AAMI News February 2018

Asked & Answered: Managing Service Contracts

This regular feature showcases questions and answers from professionals participating in AAMI’s online discussion groups, collectively known as AAMI Connect. AAMI does not endorse specific practices or advice. Participants in these forums are sharing their own experiences and insights.


Q: Managing service contracts is one of the primary tasks that healthcare technology management (HTM) should be on the top of, especially with the drive to control costs, whether deciding the level of support and whom to use or bringing the service in-house through a defined training and resources plan. Has anyone developed or written a policy that can help a healthcare organization create guidelines and responsibilities for each party (HTM, materials management, IT, end users, etc.), giving HTM the needed access and control over such contracts?


A: Managing the service contracts at your facility requires a relationship with the clinical staff, materials management, IT, and facility leadership. There needs to be a level of trust established between you and that multidisciplinary team: Trust between you and the end users so they believe you will deliver what you say you will deliver and that service will be equal to or better than what is currently delivered. Trust between you and materials management so that they believe you can work within the confines of their purchasing structure, which includes ethical behavior associated with purchasing decisions. Trust between you and IT so that they know you will source vendor relationships that abide by and respect the security needs of the network they are responsible for at your facilities. Finally, trust between you and the organizational leadership so that they understand you will be prudent with the fiscal resources, ethical in your behavior, and focused on delivering exceptional service. Once you develop that trust, then you can deploy a policy and process that defines how the HTM team will manage service and service contracts. Don’t think of it as “control” over service contracts; think of it as earning their trust to handle the responsibility of managing service delivery for the tools-of-their-trade that help them deliver exceptional patient care.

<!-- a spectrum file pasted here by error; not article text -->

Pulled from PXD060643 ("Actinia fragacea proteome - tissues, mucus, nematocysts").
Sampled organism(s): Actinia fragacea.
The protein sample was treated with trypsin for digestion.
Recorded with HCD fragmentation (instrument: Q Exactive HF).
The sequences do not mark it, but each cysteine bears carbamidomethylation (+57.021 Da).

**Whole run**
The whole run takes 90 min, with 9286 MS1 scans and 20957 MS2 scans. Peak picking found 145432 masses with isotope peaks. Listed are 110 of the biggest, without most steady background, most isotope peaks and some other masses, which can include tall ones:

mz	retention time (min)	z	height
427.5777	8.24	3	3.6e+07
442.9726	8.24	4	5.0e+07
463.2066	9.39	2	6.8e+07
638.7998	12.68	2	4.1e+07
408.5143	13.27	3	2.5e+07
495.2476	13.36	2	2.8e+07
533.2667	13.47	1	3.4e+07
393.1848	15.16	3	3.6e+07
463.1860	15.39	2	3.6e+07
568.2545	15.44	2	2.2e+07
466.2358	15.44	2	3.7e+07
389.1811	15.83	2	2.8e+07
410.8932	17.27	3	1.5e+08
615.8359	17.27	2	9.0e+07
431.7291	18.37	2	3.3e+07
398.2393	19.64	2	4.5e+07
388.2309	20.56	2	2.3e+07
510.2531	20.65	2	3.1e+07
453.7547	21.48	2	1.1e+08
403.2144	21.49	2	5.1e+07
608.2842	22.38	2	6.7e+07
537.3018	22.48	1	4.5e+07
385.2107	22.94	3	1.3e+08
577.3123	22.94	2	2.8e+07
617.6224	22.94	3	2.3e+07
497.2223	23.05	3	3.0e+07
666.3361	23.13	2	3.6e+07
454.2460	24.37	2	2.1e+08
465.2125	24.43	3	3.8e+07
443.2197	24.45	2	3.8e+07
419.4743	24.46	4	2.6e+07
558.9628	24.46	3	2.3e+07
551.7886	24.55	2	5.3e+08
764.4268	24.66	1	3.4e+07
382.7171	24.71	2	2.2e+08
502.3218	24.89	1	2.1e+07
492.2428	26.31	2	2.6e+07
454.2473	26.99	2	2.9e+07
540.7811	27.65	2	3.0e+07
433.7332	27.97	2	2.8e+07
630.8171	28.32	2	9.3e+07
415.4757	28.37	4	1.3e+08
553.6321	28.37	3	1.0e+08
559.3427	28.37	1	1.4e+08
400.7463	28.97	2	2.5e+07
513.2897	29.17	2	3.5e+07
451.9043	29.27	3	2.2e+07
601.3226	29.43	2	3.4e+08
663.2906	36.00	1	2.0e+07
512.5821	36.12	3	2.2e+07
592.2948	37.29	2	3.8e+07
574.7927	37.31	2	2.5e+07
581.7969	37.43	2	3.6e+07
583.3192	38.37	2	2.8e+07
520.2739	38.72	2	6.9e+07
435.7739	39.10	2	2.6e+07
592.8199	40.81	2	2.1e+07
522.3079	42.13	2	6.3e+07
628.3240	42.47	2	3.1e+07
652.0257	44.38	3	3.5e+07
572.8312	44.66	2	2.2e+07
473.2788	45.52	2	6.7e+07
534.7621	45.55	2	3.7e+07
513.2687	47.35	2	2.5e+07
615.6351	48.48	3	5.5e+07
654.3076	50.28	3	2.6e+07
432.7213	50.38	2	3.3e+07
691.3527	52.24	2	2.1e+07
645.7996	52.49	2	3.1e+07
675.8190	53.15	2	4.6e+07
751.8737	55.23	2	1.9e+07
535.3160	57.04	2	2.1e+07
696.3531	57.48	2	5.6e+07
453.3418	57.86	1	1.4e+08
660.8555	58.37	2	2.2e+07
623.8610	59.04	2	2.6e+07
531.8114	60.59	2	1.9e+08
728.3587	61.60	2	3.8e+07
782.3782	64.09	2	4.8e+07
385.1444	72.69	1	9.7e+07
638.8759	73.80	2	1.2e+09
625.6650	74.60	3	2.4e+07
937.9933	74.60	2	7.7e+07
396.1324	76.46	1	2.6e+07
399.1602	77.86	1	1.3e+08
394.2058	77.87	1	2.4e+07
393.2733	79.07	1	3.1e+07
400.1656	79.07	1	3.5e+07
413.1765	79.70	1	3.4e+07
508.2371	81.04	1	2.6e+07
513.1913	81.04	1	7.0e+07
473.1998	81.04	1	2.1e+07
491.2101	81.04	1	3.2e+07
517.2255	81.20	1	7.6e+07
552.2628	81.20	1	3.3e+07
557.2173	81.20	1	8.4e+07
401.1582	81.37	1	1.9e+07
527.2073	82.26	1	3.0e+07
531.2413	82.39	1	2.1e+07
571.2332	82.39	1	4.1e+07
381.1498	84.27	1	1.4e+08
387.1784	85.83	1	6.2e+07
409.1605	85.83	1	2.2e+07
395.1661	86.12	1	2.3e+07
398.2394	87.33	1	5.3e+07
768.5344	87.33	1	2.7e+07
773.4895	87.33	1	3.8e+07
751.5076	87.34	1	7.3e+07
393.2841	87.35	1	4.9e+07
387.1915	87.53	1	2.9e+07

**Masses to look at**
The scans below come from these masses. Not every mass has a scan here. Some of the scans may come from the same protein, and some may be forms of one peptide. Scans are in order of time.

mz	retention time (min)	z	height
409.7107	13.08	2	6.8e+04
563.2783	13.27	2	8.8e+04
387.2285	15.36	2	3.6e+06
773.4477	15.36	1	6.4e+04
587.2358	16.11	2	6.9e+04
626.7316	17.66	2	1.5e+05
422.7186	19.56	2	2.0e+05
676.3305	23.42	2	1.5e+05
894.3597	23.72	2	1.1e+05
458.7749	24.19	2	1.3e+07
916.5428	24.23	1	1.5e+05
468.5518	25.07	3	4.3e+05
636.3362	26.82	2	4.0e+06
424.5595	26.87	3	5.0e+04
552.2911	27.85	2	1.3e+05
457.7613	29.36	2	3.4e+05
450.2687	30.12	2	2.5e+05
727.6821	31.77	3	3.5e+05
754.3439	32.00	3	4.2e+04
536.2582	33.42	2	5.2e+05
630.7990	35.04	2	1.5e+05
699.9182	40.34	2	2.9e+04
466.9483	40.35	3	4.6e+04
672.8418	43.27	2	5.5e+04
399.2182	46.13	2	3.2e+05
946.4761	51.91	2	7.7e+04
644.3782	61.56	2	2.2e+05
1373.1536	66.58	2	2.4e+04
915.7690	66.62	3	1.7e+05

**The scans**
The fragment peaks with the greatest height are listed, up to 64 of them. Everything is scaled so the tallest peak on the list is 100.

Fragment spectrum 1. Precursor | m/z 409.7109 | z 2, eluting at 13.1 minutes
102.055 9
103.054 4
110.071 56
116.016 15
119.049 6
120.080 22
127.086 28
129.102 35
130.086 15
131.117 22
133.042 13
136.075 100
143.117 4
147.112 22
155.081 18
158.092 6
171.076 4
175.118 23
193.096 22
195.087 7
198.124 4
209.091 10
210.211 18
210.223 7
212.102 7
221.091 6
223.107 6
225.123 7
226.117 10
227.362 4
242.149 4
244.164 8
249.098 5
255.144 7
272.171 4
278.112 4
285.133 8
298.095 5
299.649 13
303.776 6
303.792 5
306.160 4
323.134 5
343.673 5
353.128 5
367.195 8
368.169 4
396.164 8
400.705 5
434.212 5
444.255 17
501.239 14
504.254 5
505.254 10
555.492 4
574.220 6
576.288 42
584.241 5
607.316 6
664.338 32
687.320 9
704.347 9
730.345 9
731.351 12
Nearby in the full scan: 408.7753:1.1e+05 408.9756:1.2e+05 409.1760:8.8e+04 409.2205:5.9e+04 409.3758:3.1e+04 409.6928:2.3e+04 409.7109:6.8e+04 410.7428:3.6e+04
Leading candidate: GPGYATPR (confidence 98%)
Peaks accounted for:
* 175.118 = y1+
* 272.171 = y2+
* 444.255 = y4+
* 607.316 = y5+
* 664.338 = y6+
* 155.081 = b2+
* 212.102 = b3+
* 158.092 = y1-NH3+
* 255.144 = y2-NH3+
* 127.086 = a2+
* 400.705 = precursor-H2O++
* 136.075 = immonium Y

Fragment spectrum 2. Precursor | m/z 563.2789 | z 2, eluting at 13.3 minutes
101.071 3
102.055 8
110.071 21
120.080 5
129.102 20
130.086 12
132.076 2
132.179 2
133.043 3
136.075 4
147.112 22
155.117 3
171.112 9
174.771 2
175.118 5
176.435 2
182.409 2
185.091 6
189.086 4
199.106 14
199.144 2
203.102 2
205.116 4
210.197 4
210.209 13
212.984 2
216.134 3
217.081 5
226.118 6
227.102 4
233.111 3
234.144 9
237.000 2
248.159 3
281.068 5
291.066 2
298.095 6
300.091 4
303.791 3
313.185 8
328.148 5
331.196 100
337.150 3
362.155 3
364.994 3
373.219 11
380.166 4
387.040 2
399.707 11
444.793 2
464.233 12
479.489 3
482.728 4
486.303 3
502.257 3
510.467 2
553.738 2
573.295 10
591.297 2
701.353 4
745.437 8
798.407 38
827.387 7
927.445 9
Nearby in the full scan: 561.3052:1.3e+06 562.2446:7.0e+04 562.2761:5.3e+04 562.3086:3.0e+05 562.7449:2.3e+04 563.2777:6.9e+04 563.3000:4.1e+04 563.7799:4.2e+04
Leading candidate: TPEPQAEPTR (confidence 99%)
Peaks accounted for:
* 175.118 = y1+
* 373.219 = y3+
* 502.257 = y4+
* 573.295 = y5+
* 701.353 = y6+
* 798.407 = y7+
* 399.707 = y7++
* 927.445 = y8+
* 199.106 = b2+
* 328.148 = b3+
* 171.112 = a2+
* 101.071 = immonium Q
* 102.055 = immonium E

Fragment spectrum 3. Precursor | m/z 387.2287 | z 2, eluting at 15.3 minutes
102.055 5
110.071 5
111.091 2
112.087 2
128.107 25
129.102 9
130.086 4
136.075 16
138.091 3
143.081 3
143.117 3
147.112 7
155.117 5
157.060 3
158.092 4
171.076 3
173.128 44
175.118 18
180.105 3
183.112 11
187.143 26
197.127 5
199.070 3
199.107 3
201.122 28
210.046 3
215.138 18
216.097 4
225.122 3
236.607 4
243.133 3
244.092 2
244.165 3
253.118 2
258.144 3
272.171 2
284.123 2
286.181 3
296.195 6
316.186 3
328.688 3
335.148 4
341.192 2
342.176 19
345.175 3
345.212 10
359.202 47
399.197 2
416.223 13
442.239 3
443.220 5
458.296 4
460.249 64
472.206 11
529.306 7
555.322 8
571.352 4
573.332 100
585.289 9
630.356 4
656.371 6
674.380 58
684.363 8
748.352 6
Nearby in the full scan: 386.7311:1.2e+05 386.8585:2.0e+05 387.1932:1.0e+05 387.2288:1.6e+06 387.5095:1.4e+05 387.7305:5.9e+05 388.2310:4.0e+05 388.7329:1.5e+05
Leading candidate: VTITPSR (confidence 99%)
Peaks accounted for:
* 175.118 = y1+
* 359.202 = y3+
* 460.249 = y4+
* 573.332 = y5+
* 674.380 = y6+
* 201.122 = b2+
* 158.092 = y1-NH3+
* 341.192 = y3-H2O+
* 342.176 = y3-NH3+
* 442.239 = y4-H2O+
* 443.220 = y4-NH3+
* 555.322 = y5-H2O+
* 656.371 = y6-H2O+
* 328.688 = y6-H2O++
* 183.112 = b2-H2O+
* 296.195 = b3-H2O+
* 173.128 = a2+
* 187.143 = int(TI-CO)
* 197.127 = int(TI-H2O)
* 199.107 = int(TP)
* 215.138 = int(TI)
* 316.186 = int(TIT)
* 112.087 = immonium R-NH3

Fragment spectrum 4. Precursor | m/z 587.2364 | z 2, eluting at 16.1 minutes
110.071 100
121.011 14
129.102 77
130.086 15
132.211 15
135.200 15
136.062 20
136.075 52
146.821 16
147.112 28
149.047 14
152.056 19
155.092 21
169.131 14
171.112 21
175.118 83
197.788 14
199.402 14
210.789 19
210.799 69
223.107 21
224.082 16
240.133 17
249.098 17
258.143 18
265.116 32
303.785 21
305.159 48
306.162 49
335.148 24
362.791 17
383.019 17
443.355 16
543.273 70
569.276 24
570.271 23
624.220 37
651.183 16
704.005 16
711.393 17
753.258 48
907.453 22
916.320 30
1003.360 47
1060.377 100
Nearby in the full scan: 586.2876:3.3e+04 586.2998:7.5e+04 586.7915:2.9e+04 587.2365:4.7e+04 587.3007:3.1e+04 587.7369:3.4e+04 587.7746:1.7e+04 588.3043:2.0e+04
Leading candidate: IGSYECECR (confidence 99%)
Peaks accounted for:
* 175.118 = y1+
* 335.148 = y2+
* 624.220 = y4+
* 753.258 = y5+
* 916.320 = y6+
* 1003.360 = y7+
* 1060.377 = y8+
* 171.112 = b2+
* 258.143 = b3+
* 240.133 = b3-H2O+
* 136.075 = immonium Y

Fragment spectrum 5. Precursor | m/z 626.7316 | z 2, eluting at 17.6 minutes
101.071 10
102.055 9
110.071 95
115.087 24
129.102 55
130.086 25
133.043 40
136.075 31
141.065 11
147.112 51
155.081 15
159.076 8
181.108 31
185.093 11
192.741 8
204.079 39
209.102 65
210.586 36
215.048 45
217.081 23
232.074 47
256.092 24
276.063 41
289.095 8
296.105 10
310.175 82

—Christopher Nowak, CBET, CHP, CSCS, corporate director of HTM and integration for Universal Health Service, Inc. based in King of Prussia, PA

A: There was some pushback initially, but over the years, we have demonstrated that HTM has the data to make educated decisions on the type of service coverage that best meets the operational and clinical needs of the hospital at the lowest cost, and the clinical leaders love that they no longer need to deal with the vendors and contracts.

To have an effective contract management program, you need:

  • Leadership support.
  • An arrangement with departments that may see clinical device service contracts you missed so they send them to HTM.
  • All contracts entered into your computerized maintenance management system with start and end dates, cost, coverage summaries, and equipment covered.
  • A written process outlining the steps a contract must go through to be executed and who has signing authority.
  • An HTM management team that can accurately budget for annual service contract costs.
  • A communication process that ensures all impacted parties are aware of the contract negotiations, can provide input, and know where the contract is in the process.

It also helps immensely, but is not necessary, to have one person responsible for contract management.

We have saved millions of dollars over the years by taking a centralized and standardized approach to managing clinical device service contracts.

—Heidi Horn, vice president of healthcare technology management at SSM Health


Do you have a question? Get answers from your peers on AAMI Connect, www.aami.org/connect.